Staff Engineer author, Will Larson, is mostly known by An Elegant Puzzle: Systems of Engineering Management (which might be my next read). Both books deal with software development career and management at scales beyond the “classic” senior level.
Defining roles is hard, but I like this quote by Diana Pojar:
(…) their main focus is working on projects/efforts that have strategic value for the company while driving technical design and up-leveling their team
That definition is enriched with mentions to “technical direction, sponsorship and mentorship, injecting engineering context into organizational decisions, exploration and being glue”.
The author suggests an archetype taxonomy for staff engineers (which one are you? ;) ):
- Tech Lead.
- Right hand.
There’s one theme guiding the whole book, implicit and explicitly: being an “staff engineer” feels like you’ve already succeeding proving that you deliver, and the next step is “letting yourself go” and focus on the company and others. Depending on the archetype you become, that focus will balance between team, areas, depth of technical expertise or management influence, but it’s an “outwards task”. It’s not about improving yourself (which you’ll anyway do), but having impact on others (directly or indirectly).
The previous has a corollary: title matters. Theoretically it doesn’t, you know, but in practice, it does. The second half of the book is devoted to personal stories, and many admit that the title helped being listened or taken into account. Specially for those who are in an underrepresented group.
There’s an interesting section about “writing engineering strategy” with a sentence I personally love:
good strategy is pretty boring
I won’t get into the details of the way he suggests writing it, but I’d like to mention why he thinks strategy is important:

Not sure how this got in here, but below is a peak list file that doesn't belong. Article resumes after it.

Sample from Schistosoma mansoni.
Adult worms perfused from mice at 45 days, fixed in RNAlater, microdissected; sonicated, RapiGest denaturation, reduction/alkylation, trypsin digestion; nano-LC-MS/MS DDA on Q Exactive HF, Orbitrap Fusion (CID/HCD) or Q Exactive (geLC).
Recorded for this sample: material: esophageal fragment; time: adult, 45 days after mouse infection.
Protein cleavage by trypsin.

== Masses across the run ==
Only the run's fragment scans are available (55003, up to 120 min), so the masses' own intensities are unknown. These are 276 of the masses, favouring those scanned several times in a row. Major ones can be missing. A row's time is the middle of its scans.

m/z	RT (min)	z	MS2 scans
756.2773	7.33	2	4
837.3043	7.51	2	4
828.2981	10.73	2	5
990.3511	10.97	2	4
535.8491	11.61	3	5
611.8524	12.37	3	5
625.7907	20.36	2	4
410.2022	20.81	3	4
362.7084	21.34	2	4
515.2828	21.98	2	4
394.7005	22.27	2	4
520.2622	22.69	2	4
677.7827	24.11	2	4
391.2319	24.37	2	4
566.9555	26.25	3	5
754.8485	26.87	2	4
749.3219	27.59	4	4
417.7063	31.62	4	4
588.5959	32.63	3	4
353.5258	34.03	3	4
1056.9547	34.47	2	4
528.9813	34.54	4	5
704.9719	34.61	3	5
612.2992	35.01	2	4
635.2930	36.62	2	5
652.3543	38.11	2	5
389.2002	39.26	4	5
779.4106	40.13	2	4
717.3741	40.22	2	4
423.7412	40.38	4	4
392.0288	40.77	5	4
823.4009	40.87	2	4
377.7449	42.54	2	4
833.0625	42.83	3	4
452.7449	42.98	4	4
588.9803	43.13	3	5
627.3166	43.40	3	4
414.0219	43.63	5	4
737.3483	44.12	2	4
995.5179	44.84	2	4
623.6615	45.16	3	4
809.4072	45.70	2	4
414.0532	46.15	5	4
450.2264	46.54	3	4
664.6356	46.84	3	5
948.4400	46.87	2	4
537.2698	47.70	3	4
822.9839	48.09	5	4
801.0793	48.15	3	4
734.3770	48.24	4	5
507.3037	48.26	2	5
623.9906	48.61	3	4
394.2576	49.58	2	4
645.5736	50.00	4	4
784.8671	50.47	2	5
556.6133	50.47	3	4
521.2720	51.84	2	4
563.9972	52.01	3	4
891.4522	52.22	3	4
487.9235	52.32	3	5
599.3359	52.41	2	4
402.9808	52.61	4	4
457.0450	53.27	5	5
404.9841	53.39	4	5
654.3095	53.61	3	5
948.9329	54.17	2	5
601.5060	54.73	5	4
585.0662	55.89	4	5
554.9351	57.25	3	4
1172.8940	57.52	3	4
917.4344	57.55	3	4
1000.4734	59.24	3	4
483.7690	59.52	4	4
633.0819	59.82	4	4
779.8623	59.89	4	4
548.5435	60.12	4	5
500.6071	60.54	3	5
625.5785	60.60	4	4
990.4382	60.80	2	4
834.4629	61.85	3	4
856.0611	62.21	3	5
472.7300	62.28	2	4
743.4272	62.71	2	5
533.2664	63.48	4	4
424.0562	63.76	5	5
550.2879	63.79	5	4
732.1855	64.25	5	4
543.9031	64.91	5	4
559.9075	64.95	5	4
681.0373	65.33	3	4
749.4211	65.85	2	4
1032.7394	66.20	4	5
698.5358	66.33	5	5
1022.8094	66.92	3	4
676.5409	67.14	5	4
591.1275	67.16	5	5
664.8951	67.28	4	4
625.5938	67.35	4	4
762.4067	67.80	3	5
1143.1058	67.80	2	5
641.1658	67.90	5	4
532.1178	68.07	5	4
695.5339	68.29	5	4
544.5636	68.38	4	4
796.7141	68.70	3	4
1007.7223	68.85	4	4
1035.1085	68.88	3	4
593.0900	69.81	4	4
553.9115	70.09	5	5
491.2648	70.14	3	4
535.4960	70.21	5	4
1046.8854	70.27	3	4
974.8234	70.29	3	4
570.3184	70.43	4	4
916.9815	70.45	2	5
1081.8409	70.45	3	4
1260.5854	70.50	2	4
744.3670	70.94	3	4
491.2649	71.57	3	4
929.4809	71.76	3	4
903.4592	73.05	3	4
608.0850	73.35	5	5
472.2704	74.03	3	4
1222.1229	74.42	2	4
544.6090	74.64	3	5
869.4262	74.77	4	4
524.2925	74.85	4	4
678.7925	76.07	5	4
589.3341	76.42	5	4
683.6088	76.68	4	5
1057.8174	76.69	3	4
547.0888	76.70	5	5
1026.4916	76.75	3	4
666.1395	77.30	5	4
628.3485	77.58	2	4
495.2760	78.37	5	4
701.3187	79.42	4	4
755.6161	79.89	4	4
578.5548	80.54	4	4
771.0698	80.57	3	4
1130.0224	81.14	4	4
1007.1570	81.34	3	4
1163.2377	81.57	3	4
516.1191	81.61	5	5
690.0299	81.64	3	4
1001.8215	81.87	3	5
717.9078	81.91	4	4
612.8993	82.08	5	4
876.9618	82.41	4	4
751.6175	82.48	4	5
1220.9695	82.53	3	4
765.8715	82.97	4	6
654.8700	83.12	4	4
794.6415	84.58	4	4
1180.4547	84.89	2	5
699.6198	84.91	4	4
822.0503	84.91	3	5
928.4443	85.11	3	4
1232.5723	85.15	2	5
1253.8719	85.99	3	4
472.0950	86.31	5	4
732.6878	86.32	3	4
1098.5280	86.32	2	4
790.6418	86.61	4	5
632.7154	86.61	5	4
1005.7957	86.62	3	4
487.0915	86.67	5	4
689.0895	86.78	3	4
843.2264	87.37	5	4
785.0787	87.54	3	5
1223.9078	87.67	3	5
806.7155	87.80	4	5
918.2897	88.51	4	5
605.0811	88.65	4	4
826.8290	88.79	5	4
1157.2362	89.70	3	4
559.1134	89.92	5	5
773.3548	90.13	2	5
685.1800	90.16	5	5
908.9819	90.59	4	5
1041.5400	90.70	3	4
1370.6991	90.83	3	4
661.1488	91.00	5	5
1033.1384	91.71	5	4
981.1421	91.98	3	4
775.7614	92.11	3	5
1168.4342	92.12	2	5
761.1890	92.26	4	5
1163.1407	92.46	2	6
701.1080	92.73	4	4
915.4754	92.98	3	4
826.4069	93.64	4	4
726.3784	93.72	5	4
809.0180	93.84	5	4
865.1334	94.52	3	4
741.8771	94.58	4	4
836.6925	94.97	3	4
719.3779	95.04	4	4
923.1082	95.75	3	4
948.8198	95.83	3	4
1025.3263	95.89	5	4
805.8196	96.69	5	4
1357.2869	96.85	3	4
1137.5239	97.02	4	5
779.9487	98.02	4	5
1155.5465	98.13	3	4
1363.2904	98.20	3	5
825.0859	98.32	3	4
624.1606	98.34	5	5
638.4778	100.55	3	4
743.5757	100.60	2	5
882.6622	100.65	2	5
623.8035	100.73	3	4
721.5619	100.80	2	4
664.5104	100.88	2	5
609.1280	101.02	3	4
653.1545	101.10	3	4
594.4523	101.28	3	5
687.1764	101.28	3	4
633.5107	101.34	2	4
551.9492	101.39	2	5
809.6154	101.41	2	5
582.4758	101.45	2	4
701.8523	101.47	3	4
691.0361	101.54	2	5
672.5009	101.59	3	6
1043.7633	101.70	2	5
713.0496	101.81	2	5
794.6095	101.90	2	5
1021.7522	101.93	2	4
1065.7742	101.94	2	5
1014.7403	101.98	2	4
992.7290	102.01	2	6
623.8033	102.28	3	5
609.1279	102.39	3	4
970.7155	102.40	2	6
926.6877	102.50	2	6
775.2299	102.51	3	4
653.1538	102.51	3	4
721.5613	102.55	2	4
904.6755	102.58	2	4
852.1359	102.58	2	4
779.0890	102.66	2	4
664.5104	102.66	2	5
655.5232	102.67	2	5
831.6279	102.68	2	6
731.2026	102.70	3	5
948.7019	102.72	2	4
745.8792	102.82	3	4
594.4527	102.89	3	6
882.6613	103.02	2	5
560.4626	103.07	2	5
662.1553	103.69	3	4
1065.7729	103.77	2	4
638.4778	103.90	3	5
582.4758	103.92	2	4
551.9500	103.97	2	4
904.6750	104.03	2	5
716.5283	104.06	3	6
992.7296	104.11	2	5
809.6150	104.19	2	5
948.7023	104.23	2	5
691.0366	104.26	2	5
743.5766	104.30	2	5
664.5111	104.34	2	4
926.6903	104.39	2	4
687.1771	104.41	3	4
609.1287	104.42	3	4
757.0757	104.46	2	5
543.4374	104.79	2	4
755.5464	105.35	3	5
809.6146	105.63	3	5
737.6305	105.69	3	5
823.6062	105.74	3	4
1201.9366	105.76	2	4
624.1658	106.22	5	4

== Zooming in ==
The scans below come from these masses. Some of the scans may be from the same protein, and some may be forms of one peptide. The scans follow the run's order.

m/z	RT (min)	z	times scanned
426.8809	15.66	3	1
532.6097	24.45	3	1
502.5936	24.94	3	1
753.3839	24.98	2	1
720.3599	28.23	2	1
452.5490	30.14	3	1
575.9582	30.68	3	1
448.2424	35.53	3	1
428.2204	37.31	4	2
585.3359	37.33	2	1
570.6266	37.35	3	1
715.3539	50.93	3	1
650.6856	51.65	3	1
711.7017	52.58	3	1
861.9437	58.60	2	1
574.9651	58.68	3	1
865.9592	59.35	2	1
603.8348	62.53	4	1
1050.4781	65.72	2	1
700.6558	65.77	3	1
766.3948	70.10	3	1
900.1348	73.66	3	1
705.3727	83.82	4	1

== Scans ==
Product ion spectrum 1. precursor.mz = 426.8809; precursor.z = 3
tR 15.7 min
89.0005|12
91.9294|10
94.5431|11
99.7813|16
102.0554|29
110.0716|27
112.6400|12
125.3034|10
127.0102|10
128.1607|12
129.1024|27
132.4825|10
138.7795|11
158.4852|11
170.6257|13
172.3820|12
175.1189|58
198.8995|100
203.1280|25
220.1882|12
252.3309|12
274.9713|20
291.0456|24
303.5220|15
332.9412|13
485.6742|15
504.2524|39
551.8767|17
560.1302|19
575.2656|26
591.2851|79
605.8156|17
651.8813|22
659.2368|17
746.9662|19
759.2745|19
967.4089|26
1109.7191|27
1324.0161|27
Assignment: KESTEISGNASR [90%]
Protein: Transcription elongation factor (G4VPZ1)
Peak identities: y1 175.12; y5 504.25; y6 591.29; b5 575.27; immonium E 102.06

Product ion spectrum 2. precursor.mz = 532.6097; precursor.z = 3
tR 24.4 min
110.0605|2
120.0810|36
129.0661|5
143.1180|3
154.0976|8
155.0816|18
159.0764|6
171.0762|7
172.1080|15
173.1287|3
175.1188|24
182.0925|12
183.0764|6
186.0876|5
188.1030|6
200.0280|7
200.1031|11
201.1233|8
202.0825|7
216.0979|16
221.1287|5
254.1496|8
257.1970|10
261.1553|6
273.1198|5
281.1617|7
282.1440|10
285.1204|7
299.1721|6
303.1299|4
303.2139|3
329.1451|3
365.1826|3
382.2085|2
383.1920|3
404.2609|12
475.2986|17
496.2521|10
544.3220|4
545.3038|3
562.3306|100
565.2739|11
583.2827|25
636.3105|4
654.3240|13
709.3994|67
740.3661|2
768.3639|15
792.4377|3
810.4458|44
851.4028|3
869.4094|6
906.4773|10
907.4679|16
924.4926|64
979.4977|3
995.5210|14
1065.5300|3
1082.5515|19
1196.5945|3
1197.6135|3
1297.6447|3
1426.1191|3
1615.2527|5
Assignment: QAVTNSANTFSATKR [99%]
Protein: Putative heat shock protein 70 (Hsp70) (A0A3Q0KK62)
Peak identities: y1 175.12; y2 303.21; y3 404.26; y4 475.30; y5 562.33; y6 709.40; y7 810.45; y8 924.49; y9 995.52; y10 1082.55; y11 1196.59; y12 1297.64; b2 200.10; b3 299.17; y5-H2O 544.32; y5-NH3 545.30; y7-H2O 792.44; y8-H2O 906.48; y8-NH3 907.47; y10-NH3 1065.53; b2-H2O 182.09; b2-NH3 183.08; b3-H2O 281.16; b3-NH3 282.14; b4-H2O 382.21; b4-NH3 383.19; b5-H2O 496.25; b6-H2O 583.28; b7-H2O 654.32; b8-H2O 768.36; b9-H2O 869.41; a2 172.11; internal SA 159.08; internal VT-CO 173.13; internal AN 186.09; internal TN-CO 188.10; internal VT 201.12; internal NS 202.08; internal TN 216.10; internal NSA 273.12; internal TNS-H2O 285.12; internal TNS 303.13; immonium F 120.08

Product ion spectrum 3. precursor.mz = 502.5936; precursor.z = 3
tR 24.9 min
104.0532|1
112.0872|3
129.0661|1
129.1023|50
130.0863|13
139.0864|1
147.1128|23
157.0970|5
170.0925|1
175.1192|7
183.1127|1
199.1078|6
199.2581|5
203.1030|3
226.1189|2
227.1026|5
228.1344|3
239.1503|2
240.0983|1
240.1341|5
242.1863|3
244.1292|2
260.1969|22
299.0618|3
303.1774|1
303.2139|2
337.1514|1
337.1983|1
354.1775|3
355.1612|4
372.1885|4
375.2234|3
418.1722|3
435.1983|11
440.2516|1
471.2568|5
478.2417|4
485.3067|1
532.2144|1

Strategies are tools of proactive alignment that empower teams to move quickly and with confidence
I can’t forget one of my most admired managers saying that “whenever strategy is mentioned, everything becomes bullshit”, but I agree that when I’ve seen teams move quickly but aligned you could say there was a common strategy.
Most of the work of an Staff Engineer is still technical (as opposed to management), so you have to pick your battles. Leverage points is the term used for those places where “an extra investment preserves quality over time”, and he highlights three: interfaces, stateful systems and data models.
… but not everything is just technical. You’ll get into many meetings, and for making them successful there’s a suggestion: “master three approaches: listen through questions, define the purpose, and know how to read the room.”.
I liked the first half of the book a lot: there isn’t too much literature about non-management roles once you reach senior level, and this presents a good definition of Staff Engineering (both specific and flexible, thanks to the archetypes), which enables conversations. Once the stage is set, it provides a handful of tools and suggestions for being more effective, from technical to communication. I’ll definitely keep this book accessible in my bookshelf for going back to it when I think something’s going wrong and I need to sharpen my tools.
The second half of the book is a collection of stories that became boring and repetitive quite quickly. Individually, each of them is interesting, but 14 of them in a row is a little too much. All of them being interviews with the same format doesn’t help.